What is ‘hands-on’ parenting?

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Recently I spoke with a friend who told me two contrasting things about her parenting within the space of a minute.  “Well, you know we are such hands-on parents” and, a few sentences later:  “I enjoy spending a weekend with Emily, but not any longer than that.”

Both these things she said with conviction.

I wonder about this.  First, what does it mean to be a hands-on parent?  She and her husband are high level professionals. They think a lot about their daughter, and ask lots of questions whenever a decision is required: school or travel or friends.  Both of them work full-time. Their daughter has had nannies and babysitters since she was 1.  But that doesn’t answer my question.  The father is a warm and kind man. He spends free time skiing with her on the weekends.  When he speaks, one gets the feeling that he adores her and enjoys spending time with her. Pictures of them together decorate the apartment. The mother has always, apart from the words she utters, given me the feeling that she does not want to spend much time with her daughter. She had a difficult birth experience, and went back to work at two months. When she talks about her daughter, she often rolls her eyes, or she will talk about how great it is to have a ‘free’ weekend.  The effect is one of ‘I want to be somewhere else’.

But she does think about her, and she approaches any major decision as an academic researcher does: gathering all the information in a logical manner, not leaving anything out.

So, is the mother to be lauded for being honest about her wish not to spend time with her daughter?   The urban intellectual enjoys reminding us all that what people say is almost never matched by what they feel.  In other words, deep in their hearts, all parents want to get away from their children, but they are just afraid to admit it.  So, admitting it is actually very mature. Hmm.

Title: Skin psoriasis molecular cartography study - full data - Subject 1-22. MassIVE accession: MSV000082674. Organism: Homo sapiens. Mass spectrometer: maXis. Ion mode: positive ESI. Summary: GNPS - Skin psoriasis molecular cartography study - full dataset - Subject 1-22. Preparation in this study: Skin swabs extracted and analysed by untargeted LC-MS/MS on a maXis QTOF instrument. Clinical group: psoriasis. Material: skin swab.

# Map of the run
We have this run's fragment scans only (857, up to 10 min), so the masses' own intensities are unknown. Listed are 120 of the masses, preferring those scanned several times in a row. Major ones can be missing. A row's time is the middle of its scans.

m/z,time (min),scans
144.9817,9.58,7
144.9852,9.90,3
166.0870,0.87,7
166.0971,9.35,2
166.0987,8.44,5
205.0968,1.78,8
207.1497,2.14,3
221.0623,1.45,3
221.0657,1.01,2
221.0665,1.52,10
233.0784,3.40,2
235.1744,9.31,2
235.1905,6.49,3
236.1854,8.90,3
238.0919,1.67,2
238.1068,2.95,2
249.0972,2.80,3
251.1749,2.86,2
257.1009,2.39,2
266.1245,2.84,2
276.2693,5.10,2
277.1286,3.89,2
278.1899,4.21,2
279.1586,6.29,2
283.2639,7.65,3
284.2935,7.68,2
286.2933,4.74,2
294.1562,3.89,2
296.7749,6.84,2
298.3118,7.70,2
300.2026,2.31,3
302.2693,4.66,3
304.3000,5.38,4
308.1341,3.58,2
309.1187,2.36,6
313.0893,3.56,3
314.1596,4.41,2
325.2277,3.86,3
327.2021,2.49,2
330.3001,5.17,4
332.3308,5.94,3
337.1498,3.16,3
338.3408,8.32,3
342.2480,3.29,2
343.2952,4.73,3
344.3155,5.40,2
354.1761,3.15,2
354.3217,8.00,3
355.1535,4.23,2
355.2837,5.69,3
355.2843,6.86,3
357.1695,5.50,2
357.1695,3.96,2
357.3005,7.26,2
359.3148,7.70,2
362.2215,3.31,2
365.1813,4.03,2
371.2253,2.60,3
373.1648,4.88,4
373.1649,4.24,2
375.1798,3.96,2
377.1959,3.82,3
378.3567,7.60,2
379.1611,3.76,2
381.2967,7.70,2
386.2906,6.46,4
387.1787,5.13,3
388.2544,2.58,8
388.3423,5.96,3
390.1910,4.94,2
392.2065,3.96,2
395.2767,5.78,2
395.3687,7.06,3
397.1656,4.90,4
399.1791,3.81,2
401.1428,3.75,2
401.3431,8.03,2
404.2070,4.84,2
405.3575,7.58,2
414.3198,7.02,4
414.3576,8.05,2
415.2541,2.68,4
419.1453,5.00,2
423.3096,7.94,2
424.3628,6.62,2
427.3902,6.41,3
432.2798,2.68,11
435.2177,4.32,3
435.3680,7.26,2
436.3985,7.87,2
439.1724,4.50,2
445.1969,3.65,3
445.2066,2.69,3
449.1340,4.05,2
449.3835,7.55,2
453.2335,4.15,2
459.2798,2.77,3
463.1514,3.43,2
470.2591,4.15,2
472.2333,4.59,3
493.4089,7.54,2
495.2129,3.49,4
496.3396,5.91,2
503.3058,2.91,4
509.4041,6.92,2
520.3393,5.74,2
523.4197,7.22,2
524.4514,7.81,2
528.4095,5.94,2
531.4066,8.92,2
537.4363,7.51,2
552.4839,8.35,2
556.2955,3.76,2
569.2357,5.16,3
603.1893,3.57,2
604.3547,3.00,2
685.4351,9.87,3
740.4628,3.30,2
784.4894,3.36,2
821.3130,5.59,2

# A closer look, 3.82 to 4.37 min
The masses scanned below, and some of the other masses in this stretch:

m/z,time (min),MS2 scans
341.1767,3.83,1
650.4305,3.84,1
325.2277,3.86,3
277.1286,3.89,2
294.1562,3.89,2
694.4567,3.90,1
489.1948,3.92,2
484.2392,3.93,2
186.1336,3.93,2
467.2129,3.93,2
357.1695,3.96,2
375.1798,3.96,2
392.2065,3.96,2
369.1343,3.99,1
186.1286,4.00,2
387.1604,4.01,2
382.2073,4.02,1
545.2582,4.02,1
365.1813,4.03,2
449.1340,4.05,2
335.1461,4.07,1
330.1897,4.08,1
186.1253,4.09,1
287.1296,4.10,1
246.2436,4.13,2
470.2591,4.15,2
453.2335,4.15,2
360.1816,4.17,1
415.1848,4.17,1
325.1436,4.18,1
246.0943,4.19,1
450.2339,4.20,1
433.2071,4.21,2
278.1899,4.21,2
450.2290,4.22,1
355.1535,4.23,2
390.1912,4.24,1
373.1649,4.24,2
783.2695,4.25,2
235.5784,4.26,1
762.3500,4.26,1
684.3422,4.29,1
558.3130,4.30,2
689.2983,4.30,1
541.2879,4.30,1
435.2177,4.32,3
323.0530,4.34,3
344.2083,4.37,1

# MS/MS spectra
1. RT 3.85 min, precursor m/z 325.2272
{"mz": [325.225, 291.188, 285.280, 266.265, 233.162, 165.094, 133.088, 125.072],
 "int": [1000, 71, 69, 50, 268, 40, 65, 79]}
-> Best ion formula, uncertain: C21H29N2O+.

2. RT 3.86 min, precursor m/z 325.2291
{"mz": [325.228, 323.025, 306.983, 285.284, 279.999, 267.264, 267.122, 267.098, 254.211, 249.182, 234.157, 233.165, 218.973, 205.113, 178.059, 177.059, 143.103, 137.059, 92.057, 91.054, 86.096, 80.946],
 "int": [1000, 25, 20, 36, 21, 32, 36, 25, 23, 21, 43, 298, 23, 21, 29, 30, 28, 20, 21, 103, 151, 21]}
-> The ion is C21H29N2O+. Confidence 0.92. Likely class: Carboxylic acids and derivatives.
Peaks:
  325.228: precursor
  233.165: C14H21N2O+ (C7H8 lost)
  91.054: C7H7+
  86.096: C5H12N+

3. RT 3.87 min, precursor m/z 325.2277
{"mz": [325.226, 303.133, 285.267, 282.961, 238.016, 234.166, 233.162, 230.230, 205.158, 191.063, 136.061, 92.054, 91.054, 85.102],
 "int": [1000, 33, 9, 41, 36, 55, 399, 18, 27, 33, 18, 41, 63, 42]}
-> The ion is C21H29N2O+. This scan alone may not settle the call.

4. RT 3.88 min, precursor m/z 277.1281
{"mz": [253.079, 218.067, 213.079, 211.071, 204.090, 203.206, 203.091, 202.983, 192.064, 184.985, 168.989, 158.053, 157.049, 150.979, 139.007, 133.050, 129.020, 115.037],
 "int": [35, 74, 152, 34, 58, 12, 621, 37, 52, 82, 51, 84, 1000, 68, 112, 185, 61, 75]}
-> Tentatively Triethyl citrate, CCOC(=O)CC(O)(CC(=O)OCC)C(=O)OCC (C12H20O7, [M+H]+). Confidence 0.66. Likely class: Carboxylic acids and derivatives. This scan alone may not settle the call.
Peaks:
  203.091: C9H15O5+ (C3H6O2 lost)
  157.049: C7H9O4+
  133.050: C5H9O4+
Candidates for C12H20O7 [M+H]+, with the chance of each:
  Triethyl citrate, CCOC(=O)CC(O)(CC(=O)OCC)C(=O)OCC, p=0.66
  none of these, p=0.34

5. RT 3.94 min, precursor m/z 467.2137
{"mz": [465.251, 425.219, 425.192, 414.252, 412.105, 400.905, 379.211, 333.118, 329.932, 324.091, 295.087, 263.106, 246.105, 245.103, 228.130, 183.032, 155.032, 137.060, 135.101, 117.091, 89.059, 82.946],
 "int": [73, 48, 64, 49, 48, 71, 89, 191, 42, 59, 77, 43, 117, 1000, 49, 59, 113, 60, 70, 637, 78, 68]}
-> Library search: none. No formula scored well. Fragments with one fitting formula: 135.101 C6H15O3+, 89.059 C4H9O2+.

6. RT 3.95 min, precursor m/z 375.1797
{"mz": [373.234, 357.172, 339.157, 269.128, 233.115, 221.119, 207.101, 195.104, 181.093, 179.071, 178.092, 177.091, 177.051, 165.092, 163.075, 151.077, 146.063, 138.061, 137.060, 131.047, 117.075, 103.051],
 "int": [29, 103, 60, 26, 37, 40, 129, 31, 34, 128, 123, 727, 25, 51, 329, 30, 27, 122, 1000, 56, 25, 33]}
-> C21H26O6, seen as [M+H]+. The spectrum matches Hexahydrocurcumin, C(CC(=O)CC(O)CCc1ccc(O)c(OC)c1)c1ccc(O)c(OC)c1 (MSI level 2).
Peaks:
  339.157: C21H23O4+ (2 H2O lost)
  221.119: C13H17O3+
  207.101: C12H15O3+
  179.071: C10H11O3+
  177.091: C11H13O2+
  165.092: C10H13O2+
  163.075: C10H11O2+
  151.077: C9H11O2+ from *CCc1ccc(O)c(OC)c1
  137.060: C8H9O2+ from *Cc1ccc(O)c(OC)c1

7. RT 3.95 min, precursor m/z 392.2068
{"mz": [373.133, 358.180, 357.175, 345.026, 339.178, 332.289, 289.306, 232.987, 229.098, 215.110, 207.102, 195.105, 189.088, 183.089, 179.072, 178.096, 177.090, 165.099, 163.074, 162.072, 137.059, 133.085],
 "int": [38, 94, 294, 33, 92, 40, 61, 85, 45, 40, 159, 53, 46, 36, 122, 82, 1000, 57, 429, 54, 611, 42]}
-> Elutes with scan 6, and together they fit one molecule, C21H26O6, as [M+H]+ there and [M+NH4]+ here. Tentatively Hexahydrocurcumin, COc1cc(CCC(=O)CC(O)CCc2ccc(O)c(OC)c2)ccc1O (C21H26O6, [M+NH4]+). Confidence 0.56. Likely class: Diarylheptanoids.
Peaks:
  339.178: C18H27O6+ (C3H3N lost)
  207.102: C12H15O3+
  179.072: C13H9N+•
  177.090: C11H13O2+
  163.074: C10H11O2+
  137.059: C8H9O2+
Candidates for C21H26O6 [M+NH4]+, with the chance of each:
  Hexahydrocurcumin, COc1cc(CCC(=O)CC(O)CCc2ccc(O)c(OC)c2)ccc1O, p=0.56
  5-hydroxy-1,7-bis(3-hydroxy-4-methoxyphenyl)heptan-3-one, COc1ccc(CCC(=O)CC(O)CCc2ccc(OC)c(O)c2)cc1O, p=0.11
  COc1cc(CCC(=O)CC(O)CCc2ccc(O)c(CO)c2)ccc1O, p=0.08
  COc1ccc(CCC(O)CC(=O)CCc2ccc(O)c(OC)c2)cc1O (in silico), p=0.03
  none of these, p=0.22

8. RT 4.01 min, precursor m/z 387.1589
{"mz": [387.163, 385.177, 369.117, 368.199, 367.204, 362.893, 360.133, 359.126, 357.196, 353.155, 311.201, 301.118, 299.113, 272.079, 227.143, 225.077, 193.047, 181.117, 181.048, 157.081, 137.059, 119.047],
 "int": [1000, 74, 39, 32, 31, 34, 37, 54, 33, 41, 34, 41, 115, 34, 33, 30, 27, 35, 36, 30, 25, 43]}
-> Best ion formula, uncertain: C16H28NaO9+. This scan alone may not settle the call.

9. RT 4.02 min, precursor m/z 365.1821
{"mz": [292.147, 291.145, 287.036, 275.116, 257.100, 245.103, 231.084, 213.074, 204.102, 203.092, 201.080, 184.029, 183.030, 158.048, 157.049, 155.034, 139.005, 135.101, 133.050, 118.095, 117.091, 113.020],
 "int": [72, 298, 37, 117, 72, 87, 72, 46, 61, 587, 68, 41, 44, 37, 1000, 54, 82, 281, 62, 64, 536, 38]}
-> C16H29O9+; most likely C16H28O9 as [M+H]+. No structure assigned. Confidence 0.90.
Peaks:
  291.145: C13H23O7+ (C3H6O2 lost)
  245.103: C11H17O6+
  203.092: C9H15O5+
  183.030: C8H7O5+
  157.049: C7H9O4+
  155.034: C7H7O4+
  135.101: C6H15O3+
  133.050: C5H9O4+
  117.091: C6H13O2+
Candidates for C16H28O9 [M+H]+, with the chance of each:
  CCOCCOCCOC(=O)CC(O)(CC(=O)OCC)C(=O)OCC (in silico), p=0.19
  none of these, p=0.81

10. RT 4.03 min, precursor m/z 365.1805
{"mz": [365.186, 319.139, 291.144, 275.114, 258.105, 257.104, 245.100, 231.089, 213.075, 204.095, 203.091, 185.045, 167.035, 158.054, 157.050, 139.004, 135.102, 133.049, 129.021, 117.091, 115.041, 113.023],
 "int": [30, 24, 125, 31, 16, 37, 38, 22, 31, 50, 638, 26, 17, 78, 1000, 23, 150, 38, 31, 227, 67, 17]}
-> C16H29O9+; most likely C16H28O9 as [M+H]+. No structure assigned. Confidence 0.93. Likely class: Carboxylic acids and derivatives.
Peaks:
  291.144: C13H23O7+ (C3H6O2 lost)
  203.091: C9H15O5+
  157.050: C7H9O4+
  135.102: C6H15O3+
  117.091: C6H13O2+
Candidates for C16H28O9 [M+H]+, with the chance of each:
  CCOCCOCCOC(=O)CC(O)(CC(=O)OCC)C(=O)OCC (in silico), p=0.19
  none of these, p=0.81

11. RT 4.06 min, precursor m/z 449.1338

Is that true?  I have asked myself this question, and I cannot find any other answer than that I really truly do enjoy my children. I look forward to being with them. I am excited to plan a weekend trip with them. I want to hear about their day and what concerns them.  Yes, sometimes I need my private time, and sometimes I am annoyed with them and get so frustrated or angry that I worry about losing confidence in myself.  But fundamentally, yes, I do really enjoy my children. I even, deep down, enjoy their wilfulness, even when they go up against me with all their strength and I feel weak and unsure. That is what they are ‘supposed’ to do, at appropriate ages and in appropriate form.

Am I deluding myself by saying that I enjoy them?  No, I don’t think so.

So, how to respond to my friend?  I actually come across a lot of women who give me the feeling they don’t enjoy their children.  They plan their weeks so that their children are occupied somewhere else, with the explicit wish not to be bothered by details.  When they speak about their children, they don’t usually share genuine experiences. They hold forth.  They are especially nasty when talking to parents who do spend lots of time on topics related to their children. Examples are: helping with homework, driving children to sports tournaments, speaking to the teacher, seeking out alternative medical care.

As usual, I just fall silent.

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